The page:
For outsiders looking in, Hong Kong is the land of opportunity. A global financial hub, Hong Kong has long attracted foreign workers with impressive salaries and reasonable job security.
Its booming economy has created huge demand for high-end luxury
and exotic cars
, but there’s a growing pool of evidence to show that the Hong Kong market is cooling. While sales of new ultra-luxury cars are up over last year (largely due to the introduction of new models, or additional allocation of existing ones), the used market for luxury cars has dried up.
In Hong Kong, the ultra-wealthy buy new cars without regard to economic conditions, while the merely affluent have traditionally shopped the more price-sensitive used car market. Bloomberg
is reporting that this used car business has fallen by some 50 percent over the past two to three months, indicating uncertainty in the financial sector.
One Hong Kong used car dealer, Tommy Siu, explains it as, “The more expensive the car, the more dry the business. A lot of bankers don’t want to spend too much money for a car now. At this moment, they don’t know if they’ll have a big bonus.”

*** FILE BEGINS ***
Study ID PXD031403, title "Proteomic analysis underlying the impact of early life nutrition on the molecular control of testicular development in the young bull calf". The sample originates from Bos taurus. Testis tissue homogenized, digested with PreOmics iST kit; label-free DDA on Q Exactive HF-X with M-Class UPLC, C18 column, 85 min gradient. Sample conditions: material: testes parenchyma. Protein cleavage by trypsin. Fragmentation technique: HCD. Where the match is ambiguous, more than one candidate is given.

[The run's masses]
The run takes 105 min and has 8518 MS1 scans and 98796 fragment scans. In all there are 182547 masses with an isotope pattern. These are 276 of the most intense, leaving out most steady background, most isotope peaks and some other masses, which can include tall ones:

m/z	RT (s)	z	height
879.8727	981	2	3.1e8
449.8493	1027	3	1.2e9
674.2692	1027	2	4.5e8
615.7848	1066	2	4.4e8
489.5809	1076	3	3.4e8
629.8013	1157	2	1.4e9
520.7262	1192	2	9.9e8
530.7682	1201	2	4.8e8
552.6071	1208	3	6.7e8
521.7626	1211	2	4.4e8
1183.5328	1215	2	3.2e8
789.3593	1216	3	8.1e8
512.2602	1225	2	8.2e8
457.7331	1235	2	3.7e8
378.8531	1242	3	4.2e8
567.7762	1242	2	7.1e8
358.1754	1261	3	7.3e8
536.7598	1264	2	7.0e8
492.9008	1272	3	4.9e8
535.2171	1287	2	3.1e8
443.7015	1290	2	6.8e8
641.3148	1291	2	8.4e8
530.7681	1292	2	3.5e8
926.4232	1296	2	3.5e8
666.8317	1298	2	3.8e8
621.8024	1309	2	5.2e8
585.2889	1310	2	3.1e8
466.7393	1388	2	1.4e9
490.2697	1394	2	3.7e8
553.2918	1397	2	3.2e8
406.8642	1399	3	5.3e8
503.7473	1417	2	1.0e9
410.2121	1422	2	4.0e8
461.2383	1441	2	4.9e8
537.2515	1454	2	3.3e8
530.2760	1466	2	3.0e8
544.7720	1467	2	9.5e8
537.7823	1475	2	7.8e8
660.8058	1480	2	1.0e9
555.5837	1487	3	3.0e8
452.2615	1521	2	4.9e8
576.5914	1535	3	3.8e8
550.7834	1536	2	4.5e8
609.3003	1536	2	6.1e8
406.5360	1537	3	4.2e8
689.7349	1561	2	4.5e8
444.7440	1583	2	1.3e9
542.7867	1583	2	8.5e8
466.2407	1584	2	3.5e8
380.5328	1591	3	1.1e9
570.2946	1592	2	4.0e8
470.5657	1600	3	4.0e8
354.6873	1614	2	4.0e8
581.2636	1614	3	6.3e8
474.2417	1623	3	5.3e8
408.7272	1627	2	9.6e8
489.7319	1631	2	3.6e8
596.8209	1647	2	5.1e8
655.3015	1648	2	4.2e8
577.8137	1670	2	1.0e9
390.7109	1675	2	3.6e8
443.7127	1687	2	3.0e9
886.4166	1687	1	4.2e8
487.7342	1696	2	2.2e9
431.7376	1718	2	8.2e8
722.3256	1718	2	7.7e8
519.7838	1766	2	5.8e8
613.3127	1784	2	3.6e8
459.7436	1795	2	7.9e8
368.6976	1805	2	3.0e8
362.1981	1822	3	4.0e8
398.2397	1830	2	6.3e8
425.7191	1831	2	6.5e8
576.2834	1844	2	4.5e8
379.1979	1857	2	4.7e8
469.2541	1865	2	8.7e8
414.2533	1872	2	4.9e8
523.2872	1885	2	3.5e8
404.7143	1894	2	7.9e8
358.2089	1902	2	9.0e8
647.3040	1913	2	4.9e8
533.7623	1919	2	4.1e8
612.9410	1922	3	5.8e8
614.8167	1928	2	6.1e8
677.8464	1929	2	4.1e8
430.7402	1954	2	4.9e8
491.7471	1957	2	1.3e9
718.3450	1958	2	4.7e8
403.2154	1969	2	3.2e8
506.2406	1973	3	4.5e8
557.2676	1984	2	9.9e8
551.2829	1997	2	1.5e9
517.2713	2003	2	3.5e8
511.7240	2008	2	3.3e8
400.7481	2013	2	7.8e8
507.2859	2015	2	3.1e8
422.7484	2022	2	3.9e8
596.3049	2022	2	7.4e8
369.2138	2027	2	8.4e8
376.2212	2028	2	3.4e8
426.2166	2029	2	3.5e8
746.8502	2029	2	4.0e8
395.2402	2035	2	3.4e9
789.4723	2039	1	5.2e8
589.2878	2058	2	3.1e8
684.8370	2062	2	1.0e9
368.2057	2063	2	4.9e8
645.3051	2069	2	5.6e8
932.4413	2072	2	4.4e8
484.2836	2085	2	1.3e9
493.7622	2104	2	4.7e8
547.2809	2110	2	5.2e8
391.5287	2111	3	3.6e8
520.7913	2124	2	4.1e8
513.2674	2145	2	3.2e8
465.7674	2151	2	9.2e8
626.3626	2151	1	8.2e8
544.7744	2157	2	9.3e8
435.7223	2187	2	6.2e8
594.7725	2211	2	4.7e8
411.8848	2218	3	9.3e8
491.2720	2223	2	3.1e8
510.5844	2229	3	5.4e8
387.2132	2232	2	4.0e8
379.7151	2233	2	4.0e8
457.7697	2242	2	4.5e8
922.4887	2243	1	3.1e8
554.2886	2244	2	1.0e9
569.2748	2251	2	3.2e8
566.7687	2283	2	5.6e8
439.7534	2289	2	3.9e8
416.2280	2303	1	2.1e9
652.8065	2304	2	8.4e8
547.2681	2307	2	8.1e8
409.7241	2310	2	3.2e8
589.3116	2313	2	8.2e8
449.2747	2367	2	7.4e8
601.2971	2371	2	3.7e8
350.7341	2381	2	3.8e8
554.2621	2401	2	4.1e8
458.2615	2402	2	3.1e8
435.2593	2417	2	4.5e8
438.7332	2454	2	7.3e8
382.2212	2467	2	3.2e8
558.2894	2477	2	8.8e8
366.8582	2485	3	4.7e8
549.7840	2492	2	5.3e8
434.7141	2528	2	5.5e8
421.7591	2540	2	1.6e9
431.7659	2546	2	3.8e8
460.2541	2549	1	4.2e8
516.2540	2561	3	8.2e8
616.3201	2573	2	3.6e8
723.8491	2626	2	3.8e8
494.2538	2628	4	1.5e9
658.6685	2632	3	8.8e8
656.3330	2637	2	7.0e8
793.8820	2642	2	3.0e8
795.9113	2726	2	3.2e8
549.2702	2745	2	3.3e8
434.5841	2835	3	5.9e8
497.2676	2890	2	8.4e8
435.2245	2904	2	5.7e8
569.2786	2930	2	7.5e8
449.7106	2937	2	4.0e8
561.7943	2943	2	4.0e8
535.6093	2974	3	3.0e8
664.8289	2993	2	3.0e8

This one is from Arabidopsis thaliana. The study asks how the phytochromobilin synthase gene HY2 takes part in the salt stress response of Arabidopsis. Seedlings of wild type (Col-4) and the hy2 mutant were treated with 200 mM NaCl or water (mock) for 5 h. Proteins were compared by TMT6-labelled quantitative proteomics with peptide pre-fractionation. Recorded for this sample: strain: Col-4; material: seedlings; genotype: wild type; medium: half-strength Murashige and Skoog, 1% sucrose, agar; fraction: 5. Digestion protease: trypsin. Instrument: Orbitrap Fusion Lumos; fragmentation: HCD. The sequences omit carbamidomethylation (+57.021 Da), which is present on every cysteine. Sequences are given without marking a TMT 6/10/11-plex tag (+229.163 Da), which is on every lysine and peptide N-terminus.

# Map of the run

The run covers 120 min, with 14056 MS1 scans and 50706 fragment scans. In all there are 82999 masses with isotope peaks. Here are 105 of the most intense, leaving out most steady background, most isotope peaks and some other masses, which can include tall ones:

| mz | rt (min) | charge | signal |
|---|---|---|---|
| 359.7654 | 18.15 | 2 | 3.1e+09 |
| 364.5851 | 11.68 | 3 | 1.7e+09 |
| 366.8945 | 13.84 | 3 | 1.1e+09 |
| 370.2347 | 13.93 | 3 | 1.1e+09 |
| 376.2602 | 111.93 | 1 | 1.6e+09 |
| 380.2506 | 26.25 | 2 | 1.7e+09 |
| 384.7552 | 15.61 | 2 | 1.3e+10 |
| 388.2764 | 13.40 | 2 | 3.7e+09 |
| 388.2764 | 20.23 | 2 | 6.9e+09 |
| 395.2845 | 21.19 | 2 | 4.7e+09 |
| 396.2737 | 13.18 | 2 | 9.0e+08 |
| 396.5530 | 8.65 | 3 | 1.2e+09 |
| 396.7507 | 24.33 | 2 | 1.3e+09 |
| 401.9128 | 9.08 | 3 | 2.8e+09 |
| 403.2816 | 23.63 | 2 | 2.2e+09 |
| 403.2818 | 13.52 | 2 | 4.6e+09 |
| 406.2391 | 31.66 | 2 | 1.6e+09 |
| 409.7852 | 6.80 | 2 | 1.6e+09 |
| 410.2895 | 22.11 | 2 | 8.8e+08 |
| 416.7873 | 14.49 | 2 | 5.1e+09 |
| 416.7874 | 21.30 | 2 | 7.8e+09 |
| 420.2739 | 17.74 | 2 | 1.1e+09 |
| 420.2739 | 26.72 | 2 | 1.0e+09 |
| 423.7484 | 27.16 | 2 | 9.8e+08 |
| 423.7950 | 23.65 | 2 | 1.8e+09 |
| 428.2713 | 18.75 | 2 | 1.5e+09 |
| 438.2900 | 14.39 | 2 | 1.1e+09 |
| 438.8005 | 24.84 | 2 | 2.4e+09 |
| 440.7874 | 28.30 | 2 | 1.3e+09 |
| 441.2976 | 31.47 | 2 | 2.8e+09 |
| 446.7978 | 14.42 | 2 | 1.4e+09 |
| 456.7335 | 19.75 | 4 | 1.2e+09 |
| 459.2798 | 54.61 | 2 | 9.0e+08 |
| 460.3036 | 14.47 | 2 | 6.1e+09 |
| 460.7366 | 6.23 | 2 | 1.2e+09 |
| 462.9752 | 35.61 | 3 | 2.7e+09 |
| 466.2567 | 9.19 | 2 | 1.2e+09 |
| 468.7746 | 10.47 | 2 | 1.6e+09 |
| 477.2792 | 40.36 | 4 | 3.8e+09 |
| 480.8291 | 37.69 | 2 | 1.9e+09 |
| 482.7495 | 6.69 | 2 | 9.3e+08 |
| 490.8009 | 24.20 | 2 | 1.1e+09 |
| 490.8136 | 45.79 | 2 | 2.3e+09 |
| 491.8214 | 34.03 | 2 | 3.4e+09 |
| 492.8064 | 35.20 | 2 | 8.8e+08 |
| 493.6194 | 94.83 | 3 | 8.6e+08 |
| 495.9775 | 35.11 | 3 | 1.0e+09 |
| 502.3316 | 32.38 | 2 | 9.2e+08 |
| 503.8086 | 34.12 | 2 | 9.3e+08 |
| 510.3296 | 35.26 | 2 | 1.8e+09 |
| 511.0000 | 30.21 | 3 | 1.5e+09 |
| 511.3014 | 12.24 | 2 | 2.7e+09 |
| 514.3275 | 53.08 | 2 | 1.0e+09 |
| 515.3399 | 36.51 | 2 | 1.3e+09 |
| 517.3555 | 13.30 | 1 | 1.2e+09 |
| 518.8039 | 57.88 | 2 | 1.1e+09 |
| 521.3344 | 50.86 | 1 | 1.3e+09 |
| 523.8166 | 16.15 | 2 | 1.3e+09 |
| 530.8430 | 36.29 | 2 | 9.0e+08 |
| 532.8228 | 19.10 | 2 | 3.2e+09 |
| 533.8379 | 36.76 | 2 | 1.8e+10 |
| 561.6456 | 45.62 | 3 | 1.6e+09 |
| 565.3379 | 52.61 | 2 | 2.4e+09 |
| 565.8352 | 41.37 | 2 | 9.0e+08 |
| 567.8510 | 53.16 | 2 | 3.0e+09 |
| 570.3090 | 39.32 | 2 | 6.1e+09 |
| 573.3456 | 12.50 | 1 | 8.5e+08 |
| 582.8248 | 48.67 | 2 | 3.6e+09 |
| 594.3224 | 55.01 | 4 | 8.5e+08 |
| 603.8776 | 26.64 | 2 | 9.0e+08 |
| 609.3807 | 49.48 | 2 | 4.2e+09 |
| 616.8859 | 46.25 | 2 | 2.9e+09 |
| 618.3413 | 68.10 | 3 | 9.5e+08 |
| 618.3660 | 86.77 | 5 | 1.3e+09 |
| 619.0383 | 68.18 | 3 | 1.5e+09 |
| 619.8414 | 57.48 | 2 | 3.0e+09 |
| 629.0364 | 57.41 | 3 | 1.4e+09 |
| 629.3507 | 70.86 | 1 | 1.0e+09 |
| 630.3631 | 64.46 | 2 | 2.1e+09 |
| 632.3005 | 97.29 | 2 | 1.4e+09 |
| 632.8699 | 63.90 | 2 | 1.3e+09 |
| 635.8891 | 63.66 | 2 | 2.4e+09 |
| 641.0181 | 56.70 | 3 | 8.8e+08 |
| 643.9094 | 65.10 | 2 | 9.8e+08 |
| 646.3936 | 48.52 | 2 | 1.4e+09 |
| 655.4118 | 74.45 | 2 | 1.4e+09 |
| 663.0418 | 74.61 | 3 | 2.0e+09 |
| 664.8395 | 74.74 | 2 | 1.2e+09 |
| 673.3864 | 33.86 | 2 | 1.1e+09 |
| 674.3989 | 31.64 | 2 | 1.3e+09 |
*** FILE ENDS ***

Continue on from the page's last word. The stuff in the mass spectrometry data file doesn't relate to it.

Bill Russo, a senior advisor at Booz & Co. in Beijing calls it a “pulse check on how Hong Kong residents view the stability of the financial system.” In other words, those with jobs in finance aren’t just concerned about the size of their bonus; they’re concerned enough about having a job in the coming months to avoid any non-essential big-ticket purchases.
The outflow of expatriates from Hong Kong has also hurt business. Tommy Siu counts on foreign workers for some 70 percent of his business, but finds that many former customers are leaving Hong Kong. Worse, he says that, “for every 10 who are leaving, two are coming.”
The net result is that pricing for used supercars in Hong Kong is dropping. A 2011 Lamborghini Gallardo 550 can be had for $371,000, which is $830,000 less than the car would cost new. A low-mileage 2011 Ferrari California can be had for just over $345,000, which is about $81,000 less than the cost of a new California.
Before you jump on a plane to Hong Kong in search of cheap exotics, consider this: when new, a 2011 Lamborghini Gallardo LP550-2
sold for $219,800 in the United States, while a 2011 Ferrari California
sold for around $192,000.
In other words, Hong Kong prices still have room to fall before being attractive to buyers in other markets.